All Articles Tagged "school debt"
How many of us lament our student loans? Paying off a high monthly bill is a hard reality to accept, especially for those who are currently struggling with assessing the worth of a debt that has yet to lead to a steady or worthwhile career. As part of its annual rankings of colleges and universities, US News & World Report also analyzed data related to the amount of loans that students graduated with. The results are pretty interesting, but all these rankings should be read with a bit of skepticism. After all, even though a Harvard grad emerges with less debt, on average, than Clark Atlanta University grad, it should be taken into account that many Harvard students come from wealthier backgrounds, and that fact inevitably skews the numbers.
In any case here’s the list of 5 colleges with most student debt and 5 colleges with the least student debt for its undergraduate grads.
Top 5 Colleges With Most Student Debt
5. Florida Institute of Technology
Location: Melbourne, Florida
Size of school: 5,022 undergraduate students
Percentage of graduates with debt: 65%
Average amount of debt: $41,565
by R. Asmerom
The New York Times recently posed the question “Is Law School A Losing Game?” What they found out is that for many law school grads, it is. The legal profession, like almost every industry, has been gravely impacted by the recession and it appears that more and more law graduates have not been able to land those promised jobs in their field over the past few years. According to the Times, law schools themselves continue to tout their success rates to prospective students despite the fact that job offers are few and far between for new grads.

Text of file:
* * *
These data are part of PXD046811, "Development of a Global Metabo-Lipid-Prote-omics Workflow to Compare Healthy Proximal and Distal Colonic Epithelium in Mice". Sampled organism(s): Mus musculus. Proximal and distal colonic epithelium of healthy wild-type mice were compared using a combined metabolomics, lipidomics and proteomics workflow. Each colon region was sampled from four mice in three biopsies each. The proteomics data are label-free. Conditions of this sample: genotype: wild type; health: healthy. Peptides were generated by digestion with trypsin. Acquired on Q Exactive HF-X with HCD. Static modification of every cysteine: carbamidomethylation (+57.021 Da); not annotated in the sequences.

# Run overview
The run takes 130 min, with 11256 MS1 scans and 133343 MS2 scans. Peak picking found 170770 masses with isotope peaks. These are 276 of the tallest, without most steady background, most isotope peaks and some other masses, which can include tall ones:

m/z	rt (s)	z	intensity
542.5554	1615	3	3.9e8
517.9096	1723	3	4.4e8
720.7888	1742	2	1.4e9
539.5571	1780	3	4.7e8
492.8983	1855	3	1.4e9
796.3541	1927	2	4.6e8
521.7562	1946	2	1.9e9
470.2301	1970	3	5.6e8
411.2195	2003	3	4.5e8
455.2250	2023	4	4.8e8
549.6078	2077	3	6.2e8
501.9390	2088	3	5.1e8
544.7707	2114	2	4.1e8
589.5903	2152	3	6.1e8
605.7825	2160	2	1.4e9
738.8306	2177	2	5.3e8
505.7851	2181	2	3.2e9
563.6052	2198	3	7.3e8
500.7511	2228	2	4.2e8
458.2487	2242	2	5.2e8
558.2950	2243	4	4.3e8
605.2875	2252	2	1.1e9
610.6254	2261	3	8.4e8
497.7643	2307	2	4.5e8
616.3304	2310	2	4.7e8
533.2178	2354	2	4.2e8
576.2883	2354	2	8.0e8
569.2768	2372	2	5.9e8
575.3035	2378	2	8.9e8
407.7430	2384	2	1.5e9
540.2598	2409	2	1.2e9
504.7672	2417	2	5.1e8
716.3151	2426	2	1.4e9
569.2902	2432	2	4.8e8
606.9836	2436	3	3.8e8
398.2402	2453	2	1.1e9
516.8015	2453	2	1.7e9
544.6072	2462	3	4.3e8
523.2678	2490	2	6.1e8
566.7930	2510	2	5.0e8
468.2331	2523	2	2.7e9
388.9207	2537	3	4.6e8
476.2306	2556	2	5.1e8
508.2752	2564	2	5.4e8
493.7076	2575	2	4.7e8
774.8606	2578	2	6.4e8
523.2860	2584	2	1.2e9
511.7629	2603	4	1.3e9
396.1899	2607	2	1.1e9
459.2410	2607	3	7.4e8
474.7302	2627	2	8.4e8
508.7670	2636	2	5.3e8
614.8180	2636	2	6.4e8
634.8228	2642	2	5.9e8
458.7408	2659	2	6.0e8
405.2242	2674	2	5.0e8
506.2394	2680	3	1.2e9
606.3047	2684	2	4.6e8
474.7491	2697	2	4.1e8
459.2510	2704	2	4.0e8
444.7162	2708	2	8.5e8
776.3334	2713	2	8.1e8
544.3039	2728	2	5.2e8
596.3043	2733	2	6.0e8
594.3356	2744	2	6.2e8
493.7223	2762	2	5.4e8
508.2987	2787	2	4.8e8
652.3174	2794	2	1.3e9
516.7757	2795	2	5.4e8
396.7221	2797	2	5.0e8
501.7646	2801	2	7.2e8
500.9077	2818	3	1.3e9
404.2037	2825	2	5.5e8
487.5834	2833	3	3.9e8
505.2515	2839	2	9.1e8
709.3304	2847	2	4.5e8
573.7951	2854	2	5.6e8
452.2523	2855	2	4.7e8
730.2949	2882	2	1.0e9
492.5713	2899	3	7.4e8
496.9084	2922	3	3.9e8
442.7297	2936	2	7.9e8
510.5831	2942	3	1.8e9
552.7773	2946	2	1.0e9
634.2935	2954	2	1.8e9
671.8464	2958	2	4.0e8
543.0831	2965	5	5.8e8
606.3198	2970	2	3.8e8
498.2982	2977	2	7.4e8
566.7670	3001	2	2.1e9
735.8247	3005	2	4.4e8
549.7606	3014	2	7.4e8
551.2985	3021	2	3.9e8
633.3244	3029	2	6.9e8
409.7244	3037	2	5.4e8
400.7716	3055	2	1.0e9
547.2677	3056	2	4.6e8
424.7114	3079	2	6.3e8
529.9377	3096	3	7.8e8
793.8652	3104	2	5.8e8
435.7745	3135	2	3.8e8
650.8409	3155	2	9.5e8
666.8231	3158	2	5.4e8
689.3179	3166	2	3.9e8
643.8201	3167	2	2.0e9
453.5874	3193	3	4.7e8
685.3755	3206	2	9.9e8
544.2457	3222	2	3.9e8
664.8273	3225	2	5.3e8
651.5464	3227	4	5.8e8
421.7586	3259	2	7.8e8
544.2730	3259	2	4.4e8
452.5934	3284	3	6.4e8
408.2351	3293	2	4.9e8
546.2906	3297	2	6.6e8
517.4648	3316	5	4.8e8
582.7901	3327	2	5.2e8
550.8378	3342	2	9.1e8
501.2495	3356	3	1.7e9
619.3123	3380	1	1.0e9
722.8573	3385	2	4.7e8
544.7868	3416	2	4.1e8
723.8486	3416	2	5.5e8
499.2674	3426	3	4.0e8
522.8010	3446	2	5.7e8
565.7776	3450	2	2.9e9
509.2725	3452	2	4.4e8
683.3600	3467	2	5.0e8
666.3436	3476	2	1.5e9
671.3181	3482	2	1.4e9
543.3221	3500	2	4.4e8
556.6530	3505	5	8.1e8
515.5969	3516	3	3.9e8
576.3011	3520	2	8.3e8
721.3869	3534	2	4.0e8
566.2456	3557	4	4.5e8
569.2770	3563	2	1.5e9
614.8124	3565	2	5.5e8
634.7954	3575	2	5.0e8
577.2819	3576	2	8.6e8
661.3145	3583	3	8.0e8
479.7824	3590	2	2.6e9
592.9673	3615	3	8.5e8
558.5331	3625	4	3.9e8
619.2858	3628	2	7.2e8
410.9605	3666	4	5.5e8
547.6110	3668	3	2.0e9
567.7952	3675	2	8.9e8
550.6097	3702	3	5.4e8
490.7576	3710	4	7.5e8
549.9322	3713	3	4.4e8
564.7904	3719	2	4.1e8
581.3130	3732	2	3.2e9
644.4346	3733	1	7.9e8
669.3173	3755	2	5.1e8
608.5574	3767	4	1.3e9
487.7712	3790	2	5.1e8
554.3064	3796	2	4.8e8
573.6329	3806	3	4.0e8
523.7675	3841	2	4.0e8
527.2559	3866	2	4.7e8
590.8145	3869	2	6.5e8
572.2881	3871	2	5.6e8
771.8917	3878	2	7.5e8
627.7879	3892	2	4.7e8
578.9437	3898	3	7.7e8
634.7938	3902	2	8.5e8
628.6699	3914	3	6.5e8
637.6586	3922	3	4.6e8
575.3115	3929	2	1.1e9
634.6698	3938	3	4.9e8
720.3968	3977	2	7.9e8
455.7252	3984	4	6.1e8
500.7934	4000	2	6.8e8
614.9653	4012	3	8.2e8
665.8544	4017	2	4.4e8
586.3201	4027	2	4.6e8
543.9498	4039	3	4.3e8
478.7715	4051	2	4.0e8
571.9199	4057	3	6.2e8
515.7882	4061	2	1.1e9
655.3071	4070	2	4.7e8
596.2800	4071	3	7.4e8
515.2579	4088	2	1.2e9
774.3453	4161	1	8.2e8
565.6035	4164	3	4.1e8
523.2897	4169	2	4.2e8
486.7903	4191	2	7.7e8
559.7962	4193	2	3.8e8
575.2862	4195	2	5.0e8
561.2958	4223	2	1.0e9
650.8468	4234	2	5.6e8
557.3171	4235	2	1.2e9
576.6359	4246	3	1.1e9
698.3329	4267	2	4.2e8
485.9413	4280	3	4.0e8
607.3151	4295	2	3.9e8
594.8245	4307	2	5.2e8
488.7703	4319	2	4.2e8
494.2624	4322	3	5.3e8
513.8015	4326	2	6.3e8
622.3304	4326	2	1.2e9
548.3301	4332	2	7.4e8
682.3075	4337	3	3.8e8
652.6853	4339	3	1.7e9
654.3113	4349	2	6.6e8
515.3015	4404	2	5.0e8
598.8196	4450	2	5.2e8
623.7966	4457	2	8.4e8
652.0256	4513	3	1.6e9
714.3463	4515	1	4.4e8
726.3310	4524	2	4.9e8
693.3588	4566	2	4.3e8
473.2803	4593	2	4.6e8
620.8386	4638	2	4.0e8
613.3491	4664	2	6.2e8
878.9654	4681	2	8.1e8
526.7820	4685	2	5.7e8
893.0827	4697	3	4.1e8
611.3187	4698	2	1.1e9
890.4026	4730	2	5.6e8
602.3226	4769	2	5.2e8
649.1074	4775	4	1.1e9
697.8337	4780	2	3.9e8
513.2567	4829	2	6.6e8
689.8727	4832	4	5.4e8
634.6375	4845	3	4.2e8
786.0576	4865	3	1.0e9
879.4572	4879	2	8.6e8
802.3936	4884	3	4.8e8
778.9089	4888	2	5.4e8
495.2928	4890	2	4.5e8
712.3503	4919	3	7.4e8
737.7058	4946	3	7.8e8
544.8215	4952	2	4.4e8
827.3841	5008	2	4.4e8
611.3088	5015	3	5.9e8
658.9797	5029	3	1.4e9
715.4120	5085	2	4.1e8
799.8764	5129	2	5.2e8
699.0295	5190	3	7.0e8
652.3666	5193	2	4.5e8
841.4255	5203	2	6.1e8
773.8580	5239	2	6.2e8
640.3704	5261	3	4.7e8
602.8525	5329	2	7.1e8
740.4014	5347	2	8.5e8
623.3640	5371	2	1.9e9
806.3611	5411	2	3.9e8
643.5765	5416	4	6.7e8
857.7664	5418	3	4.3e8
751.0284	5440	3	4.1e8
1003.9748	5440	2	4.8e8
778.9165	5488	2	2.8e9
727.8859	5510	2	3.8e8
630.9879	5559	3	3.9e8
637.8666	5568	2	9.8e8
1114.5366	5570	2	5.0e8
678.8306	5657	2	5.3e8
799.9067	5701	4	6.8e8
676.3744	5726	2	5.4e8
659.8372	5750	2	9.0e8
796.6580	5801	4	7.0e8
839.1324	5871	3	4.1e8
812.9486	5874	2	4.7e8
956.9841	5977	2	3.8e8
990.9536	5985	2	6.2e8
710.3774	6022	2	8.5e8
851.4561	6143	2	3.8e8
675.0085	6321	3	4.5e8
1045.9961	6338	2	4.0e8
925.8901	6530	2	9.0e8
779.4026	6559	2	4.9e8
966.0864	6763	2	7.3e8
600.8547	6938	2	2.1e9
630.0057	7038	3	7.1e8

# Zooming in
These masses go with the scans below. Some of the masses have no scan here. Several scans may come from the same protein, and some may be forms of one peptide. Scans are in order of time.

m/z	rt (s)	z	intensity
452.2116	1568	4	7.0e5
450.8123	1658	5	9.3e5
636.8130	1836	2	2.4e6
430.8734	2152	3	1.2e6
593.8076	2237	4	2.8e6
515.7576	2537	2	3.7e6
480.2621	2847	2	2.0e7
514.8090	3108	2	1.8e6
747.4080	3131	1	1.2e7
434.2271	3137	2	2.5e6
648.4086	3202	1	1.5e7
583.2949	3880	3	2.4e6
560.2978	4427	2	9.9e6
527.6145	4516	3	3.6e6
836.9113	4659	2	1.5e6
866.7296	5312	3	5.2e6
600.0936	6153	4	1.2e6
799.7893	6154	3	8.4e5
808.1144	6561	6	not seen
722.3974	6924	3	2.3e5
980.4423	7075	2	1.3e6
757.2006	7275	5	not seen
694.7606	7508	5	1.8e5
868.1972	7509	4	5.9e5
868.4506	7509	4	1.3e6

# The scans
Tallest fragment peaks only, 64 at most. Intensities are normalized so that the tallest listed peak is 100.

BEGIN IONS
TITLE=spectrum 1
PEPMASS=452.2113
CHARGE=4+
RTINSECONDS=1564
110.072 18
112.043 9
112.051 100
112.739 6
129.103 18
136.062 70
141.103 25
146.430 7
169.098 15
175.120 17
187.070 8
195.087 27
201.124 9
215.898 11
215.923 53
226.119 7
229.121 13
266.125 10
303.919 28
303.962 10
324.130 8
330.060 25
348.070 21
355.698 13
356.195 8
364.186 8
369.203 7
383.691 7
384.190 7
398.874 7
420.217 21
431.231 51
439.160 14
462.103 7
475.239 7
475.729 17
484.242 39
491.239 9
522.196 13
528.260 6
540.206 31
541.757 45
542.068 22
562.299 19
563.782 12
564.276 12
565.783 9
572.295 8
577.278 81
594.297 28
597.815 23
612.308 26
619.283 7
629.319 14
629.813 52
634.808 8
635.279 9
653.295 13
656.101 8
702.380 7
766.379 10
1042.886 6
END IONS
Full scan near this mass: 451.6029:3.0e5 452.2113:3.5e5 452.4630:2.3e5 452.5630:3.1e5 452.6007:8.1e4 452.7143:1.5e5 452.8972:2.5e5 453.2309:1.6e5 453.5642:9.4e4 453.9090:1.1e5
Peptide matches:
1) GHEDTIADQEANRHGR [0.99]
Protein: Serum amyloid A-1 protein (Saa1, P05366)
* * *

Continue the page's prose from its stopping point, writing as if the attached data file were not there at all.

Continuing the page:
The disconnect between the steady pool of law students and and lack of legal jobs has a lot to do with the way law schools market themselves and smudge their statistics to make it seem like their programs offer a good value. But with so many students coming out of school with six-figure debts and lack of opportunities, the timing is right to reassess the value of a law school education.
“I advise anyone who asks me for advice about law school that it may not be worth it unless they can attend a top-tier school,” said Ron Llewellyn, a 1999 graduate of the University of Pennsylvania Law School. “I believe that it is even more true now with firms having smaller associate classes than when I began my career over a decade ago.”
Law school tuition, even for third tier schools, can run as high as $43,000 year and that is incentive for many law programs to keep their enrollments up. “Law schools don’t want to admit that there are too many lawyers out there, it would affect the bottom line,” said Ary Rosenbaum of the Rosenbaum law firm. “But law students have to realize that no matter how law schools may be dishonest in how they market the worth of a legal education, their career as attorneys ultimately depends on what they make of it.”
According to Forbes, the average law grad owes $100,000 in student debt. Although debt forgiveness programs are available for those that go into public interest law, the majority of students go to law school plan on working in the private sector to guarantee higher incomes. Without knowing that their salaries may never catch up to their debts, many students are faced with being mired in debt or aggressively targeting the highest paid jobs, whether they want it or not. Is the new approach to go into law for the love of the job?
“Don’t do any job or go into any field of study just for the money,” said Robert Taylor, Jr, a lawyer. “You should always ask yourself: if I didn’t need any money at all, would I still do this? Your ideal job is the one you would do for free if you could afford it.” Considering that law schools aren’t planning to change their approach towards marketing the potential of lucrative legal careers, maybe prospective students can change their whole approach to law school to account for the realities of the market.